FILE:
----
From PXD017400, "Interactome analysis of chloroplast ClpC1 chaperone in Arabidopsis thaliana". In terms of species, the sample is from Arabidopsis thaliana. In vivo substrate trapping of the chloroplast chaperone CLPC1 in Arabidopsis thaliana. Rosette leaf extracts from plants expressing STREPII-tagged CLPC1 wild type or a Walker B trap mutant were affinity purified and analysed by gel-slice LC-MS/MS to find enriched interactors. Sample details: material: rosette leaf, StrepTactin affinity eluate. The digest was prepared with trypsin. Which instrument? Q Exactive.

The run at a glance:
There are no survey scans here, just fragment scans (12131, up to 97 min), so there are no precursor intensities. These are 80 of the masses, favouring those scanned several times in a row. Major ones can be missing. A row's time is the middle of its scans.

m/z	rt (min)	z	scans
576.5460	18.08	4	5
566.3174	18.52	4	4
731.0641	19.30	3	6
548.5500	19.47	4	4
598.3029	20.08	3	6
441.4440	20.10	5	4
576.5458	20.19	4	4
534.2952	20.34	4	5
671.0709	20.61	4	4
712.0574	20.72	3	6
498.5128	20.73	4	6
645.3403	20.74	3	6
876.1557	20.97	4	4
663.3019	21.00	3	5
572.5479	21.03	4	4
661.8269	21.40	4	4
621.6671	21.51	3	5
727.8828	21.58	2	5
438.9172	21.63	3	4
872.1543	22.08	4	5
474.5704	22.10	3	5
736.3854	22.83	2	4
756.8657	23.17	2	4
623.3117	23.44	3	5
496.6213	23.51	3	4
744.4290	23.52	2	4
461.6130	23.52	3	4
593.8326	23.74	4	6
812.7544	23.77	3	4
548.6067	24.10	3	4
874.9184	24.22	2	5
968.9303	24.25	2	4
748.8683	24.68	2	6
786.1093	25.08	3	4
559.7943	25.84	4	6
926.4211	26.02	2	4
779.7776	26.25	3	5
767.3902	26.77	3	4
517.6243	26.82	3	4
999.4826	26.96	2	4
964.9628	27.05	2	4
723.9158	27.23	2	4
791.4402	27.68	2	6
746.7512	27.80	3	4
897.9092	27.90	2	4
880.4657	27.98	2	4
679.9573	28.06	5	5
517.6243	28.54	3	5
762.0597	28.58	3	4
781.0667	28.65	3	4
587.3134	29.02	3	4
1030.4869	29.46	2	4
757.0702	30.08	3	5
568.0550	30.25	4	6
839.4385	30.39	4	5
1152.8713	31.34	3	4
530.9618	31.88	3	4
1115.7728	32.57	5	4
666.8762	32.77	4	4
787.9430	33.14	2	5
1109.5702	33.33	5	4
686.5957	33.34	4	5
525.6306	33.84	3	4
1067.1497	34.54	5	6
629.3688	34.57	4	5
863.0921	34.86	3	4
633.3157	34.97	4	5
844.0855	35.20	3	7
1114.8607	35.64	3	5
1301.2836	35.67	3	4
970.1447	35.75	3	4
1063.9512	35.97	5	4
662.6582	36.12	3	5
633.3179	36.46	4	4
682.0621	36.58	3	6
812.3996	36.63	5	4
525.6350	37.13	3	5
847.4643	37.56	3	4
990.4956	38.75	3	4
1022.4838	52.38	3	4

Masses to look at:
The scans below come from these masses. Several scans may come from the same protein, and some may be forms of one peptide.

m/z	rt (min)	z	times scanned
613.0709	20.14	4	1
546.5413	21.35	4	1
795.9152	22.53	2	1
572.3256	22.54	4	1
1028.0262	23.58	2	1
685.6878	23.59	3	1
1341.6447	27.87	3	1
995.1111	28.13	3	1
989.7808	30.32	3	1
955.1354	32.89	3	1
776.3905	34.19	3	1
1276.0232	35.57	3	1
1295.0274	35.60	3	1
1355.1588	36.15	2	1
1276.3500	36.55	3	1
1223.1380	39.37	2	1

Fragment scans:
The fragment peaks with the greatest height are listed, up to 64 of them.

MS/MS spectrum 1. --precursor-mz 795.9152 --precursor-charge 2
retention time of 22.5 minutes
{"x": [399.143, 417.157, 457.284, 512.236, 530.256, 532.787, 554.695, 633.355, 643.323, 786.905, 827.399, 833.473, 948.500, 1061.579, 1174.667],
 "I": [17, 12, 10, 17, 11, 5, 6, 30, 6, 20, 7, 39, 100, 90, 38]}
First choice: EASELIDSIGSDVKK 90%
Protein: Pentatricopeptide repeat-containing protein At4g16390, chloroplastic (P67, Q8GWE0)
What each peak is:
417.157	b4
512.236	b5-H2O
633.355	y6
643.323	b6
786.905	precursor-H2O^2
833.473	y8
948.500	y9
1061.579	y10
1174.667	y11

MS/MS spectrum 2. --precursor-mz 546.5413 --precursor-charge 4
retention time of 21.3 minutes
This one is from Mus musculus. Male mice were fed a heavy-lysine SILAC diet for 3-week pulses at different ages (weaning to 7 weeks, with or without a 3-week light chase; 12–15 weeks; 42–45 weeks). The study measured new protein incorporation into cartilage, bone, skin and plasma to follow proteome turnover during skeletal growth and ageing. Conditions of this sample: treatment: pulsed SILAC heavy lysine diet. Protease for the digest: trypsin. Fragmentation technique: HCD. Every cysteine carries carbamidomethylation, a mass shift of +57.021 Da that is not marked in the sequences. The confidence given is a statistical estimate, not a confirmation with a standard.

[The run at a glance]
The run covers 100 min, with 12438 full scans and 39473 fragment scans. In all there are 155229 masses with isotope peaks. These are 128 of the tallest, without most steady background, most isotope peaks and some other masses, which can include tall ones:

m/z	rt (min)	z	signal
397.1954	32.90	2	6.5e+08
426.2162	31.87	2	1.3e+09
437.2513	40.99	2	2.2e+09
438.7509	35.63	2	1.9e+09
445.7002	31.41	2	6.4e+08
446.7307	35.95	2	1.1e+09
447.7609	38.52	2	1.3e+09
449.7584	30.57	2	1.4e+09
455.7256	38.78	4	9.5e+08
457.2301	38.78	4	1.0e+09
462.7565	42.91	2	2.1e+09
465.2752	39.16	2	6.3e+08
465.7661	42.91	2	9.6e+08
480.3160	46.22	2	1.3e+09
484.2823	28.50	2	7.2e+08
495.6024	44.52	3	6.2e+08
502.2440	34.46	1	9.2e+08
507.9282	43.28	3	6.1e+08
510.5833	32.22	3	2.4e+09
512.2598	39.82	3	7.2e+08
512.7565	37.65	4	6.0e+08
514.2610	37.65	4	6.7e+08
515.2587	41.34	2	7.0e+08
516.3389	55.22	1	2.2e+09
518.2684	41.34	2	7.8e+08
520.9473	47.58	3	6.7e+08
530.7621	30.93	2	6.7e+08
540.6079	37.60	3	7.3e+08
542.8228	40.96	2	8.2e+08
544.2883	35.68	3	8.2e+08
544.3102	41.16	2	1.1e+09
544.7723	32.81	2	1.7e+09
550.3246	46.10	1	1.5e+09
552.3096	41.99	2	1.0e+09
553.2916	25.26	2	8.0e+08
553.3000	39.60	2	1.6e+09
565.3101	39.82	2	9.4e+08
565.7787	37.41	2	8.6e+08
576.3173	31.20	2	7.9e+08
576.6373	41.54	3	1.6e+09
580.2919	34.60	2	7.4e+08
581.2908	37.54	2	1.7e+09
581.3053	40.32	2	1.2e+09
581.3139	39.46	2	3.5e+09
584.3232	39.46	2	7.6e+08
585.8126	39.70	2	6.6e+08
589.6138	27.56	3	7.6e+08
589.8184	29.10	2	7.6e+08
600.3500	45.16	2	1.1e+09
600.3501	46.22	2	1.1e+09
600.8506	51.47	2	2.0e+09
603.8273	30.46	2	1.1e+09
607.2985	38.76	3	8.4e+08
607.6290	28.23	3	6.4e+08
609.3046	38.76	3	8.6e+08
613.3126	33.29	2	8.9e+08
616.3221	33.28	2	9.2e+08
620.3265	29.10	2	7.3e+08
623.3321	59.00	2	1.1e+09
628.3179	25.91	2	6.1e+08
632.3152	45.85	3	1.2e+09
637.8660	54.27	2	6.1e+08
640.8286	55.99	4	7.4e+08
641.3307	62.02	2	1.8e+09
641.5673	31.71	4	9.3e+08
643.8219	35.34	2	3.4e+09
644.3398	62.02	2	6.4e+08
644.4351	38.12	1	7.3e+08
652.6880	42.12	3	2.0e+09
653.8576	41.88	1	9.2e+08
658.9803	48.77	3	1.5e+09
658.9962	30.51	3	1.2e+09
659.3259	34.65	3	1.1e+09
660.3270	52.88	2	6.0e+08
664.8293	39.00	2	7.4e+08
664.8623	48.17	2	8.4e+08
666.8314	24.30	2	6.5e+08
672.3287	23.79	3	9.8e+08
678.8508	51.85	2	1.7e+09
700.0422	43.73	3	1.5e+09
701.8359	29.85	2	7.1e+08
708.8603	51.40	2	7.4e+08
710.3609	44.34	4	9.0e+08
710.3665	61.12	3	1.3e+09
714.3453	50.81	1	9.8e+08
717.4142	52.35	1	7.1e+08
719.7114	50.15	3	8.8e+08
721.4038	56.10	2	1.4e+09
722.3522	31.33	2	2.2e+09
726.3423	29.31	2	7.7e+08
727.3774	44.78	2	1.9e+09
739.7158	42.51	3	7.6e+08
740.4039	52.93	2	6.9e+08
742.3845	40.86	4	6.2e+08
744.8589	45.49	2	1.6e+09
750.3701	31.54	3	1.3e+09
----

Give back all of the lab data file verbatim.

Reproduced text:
From PXD017400, "Interactome analysis of chloroplast ClpC1 chaperone in Arabidopsis thaliana". In terms of species, the sample is from Arabidopsis thaliana. In vivo substrate trapping of the chloroplast chaperone CLPC1 in Arabidopsis thaliana. Rosette leaf extracts from plants expressing STREPII-tagged CLPC1 wild type or a Walker B trap mutant were affinity purified and analysed by gel-slice LC-MS/MS to find enriched interactors. Sample details: material: rosette leaf, StrepTactin affinity eluate. The digest was prepared with trypsin. Which instrument? Q Exactive.

The run at a glance:
There are no survey scans here, just fragment scans (12131, up to 97 min), so there are no precursor intensities. These are 80 of the masses, favouring those scanned several times in a row. Major ones can be missing. A row's time is the middle of its scans.

m/z	rt (min)	z	scans
576.5460	18.08	4	5
566.3174	18.52	4	4
731.0641	19.30	3	6
548.5500	19.47	4	4
598.3029	20.08	3	6
441.4440	20.10	5	4
576.5458	20.19	4	4
534.2952	20.34	4	5
671.0709	20.61	4	4
712.0574	20.72	3	6
498.5128	20.73	4	6
645.3403	20.74	3	6
876.1557	20.97	4	4
663.3019	21.00	3	5
572.5479	21.03	4	4
661.8269	21.40	4	4
621.6671	21.51	3	5
727.8828	21.58	2	5
438.9172	21.63	3	4
872.1543	22.08	4	5
474.5704	22.10	3	5
736.3854	22.83	2	4
756.8657	23.17	2	4
623.3117	23.44	3	5
496.6213	23.51	3	4
744.4290	23.52	2	4
461.6130	23.52	3	4
593.8326	23.74	4	6
812.7544	23.77	3	4
548.6067	24.10	3	4
874.9184	24.22	2	5
968.9303	24.25	2	4
748.8683	24.68	2	6
786.1093	25.08	3	4
559.7943	25.84	4	6
926.4211	26.02	2	4
779.7776	26.25	3	5
767.3902	26.77	3	4
517.6243	26.82	3	4
999.4826	26.96	2	4
964.9628	27.05	2	4
723.9158	27.23	2	4
791.4402	27.68	2	6
746.7512	27.80	3	4
897.9092	27.90	2	4
880.4657	27.98	2	4
679.9573	28.06	5	5
517.6243	28.54	3	5
762.0597	28.58	3	4
781.0667	28.65	3	4
587.3134	29.02	3	4
1030.4869	29.46	2	4
757.0702	30.08	3	5
568.0550	30.25	4	6
839.4385	30.39	4	5
1152.8713	31.34	3	4
530.9618	31.88	3	4
1115.7728	32.57	5	4
666.8762	32.77	4	4
787.9430	33.14	2	5
1109.5702	33.33	5	4
686.5957	33.34	4	5
525.6306	33.84	3	4
1067.1497	34.54	5	6
629.3688	34.57	4	5
863.0921	34.86	3	4
633.3157	34.97	4	5
844.0855	35.20	3	7
1114.8607	35.64	3	5
1301.2836	35.67	3	4
970.1447	35.75	3	4
1063.9512	35.97	5	4
662.6582	36.12	3	5
633.3179	36.46	4	4
682.0621	36.58	3	6
812.3996	36.63	5	4
525.6350	37.13	3	5
847.4643	37.56	3	4
990.4956	38.75	3	4
1022.4838	52.38	3	4

Masses to look at:
The scans below come from these masses. Several scans may come from the same protein, and some may be forms of one peptide.

m/z	rt (min)	z	times scanned
613.0709	20.14	4	1
546.5413	21.35	4	1
795.9152	22.53	2	1
572.3256	22.54	4	1
1028.0262	23.58	2	1
685.6878	23.59	3	1
1341.6447	27.87	3	1
995.1111	28.13	3	1
989.7808	30.32	3	1
955.1354	32.89	3	1
776.3905	34.19	3	1
1276.0232	35.57	3	1
1295.0274	35.60	3	1
1355.1588	36.15	2	1
1276.3500	36.55	3	1
1223.1380	39.37	2	1

Fragment scans:
The fragment peaks with the greatest height are listed, up to 64 of them.

MS/MS spectrum 1. --precursor-mz 795.9152 --precursor-charge 2
retention time of 22.5 minutes
{"x": [399.143, 417.157, 457.284, 512.236, 530.256, 532.787, 554.695, 633.355, 643.323, 786.905, 827.399, 833.473, 948.500, 1061.579, 1174.667],
 "I": [17, 12, 10, 17, 11, 5, 6, 30, 6, 20, 7, 39, 100, 90, 38]}
First choice: EASELIDSIGSDVKK 90%
Protein: Pentatricopeptide repeat-containing protein At4g16390, chloroplastic (P67, Q8GWE0)
What each peak is:
417.157	b4
512.236	b5-H2O
633.355	y6
643.323	b6
786.905	precursor-H2O^2
833.473	y8
948.500	y9
1061.579	y10
1174.667	y11

MS/MS spectrum 2. --precursor-mz 546.5413 --precursor-charge 4
retention time of 21.3 minutes
This one is from Mus musculus. Male mice were fed a heavy-lysine SILAC diet for 3-week pulses at different ages (weaning to 7 weeks, with or without a 3-week light chase; 12–15 weeks; 42–45 weeks). The study measured new protein incorporation into cartilage, bone, skin and plasma to follow proteome turnover during skeletal growth and ageing. Conditions of this sample: treatment: pulsed SILAC heavy lysine diet. Protease for the digest: trypsin. Fragmentation technique: HCD. Every cysteine carries carbamidomethylation, a mass shift of +57.021 Da that is not marked in the sequences. The confidence given is a statistical estimate, not a confirmation with a standard.

[The run at a glance]
The run covers 100 min, with 12438 full scans and 39473 fragment scans. In all there are 155229 masses with isotope peaks. These are 128 of the tallest, without most steady background, most isotope peaks and some other masses, which can include tall ones:

m/z	rt (min)	z	signal
397.1954	32.90	2	6.5e+08
426.2162	31.87	2	1.3e+09
437.2513	40.99	2	2.2e+09
438.7509	35.63	2	1.9e+09
445.7002	31.41	2	6.4e+08
446.7307	35.95	2	1.1e+09
447.7609	38.52	2	1.3e+09
449.7584	30.57	2	1.4e+09
455.7256	38.78	4	9.5e+08
457.2301	38.78	4	1.0e+09
462.7565	42.91	2	2.1e+09
465.2752	39.16	2	6.3e+08
465.7661	42.91	2	9.6e+08
480.3160	46.22	2	1.3e+09
484.2823	28.50	2	7.2e+08
495.6024	44.52	3	6.2e+08
502.2440	34.46	1	9.2e+08
507.9282	43.28	3	6.1e+08
510.5833	32.22	3	2.4e+09
512.2598	39.82	3	7.2e+08
512.7565	37.65	4	6.0e+08
514.2610	37.65	4	6.7e+08
515.2587	41.34	2	7.0e+08
516.3389	55.22	1	2.2e+09
518.2684	41.34	2	7.8e+08
520.9473	47.58	3	6.7e+08
530.7621	30.93	2	6.7e+08
540.6079	37.60	3	7.3e+08
542.8228	40.96	2	8.2e+08
544.2883	35.68	3	8.2e+08
544.3102	41.16	2	1.1e+09
544.7723	32.81	2	1.7e+09
550.3246	46.10	1	1.5e+09
552.3096	41.99	2	1.0e+09
553.2916	25.26	2	8.0e+08
553.3000	39.60	2	1.6e+09
565.3101	39.82	2	9.4e+08
565.7787	37.41	2	8.6e+08
576.3173	31.20	2	7.9e+08
576.6373	41.54	3	1.6e+09
580.2919	34.60	2	7.4e+08
581.2908	37.54	2	1.7e+09
581.3053	40.32	2	1.2e+09
581.3139	39.46	2	3.5e+09
584.3232	39.46	2	7.6e+08
585.8126	39.70	2	6.6e+08
589.6138	27.56	3	7.6e+08
589.8184	29.10	2	7.6e+08
600.3500	45.16	2	1.1e+09
600.3501	46.22	2	1.1e+09
600.8506	51.47	2	2.0e+09
603.8273	30.46	2	1.1e+09
607.2985	38.76	3	8.4e+08
607.6290	28.23	3	6.4e+08
609.3046	38.76	3	8.6e+08
613.3126	33.29	2	8.9e+08
616.3221	33.28	2	9.2e+08
620.3265	29.10	2	7.3e+08
623.3321	59.00	2	1.1e+09
628.3179	25.91	2	6.1e+08
632.3152	45.85	3	1.2e+09
637.8660	54.27	2	6.1e+08
640.8286	55.99	4	7.4e+08
641.3307	62.02	2	1.8e+09
641.5673	31.71	4	9.3e+08
643.8219	35.34	2	3.4e+09
644.3398	62.02	2	6.4e+08
644.4351	38.12	1	7.3e+08
652.6880	42.12	3	2.0e+09
653.8576	41.88	1	9.2e+08
658.9803	48.77	3	1.5e+09
658.9962	30.51	3	1.2e+09
659.3259	34.65	3	1.1e+09
660.3270	52.88	2	6.0e+08
664.8293	39.00	2	7.4e+08
664.8623	48.17	2	8.4e+08
666.8314	24.30	2	6.5e+08
672.3287	23.79	3	9.8e+08
678.8508	51.85	2	1.7e+09
700.0422	43.73	3	1.5e+09
701.8359	29.85	2	7.1e+08
708.8603	51.40	2	7.4e+08
710.3609	44.34	4	9.0e+08
710.3665	61.12	3	1.3e+09
714.3453	50.81	1	9.8e+08
717.4142	52.35	1	7.1e+08
719.7114	50.15	3	8.8e+08
721.4038	56.10	2	1.4e+09
722.3522	31.33	2	2.2e+09
726.3423	29.31	2	7.7e+08
727.3774	44.78	2	1.9e+09
739.7158	42.51	3	7.6e+08
740.4039	52.93	2	6.9e+08
742.3845	40.86	4	6.2e+08
744.8589	45.49	2	1.6e+09
750.3701	31.54	3	1.3e+09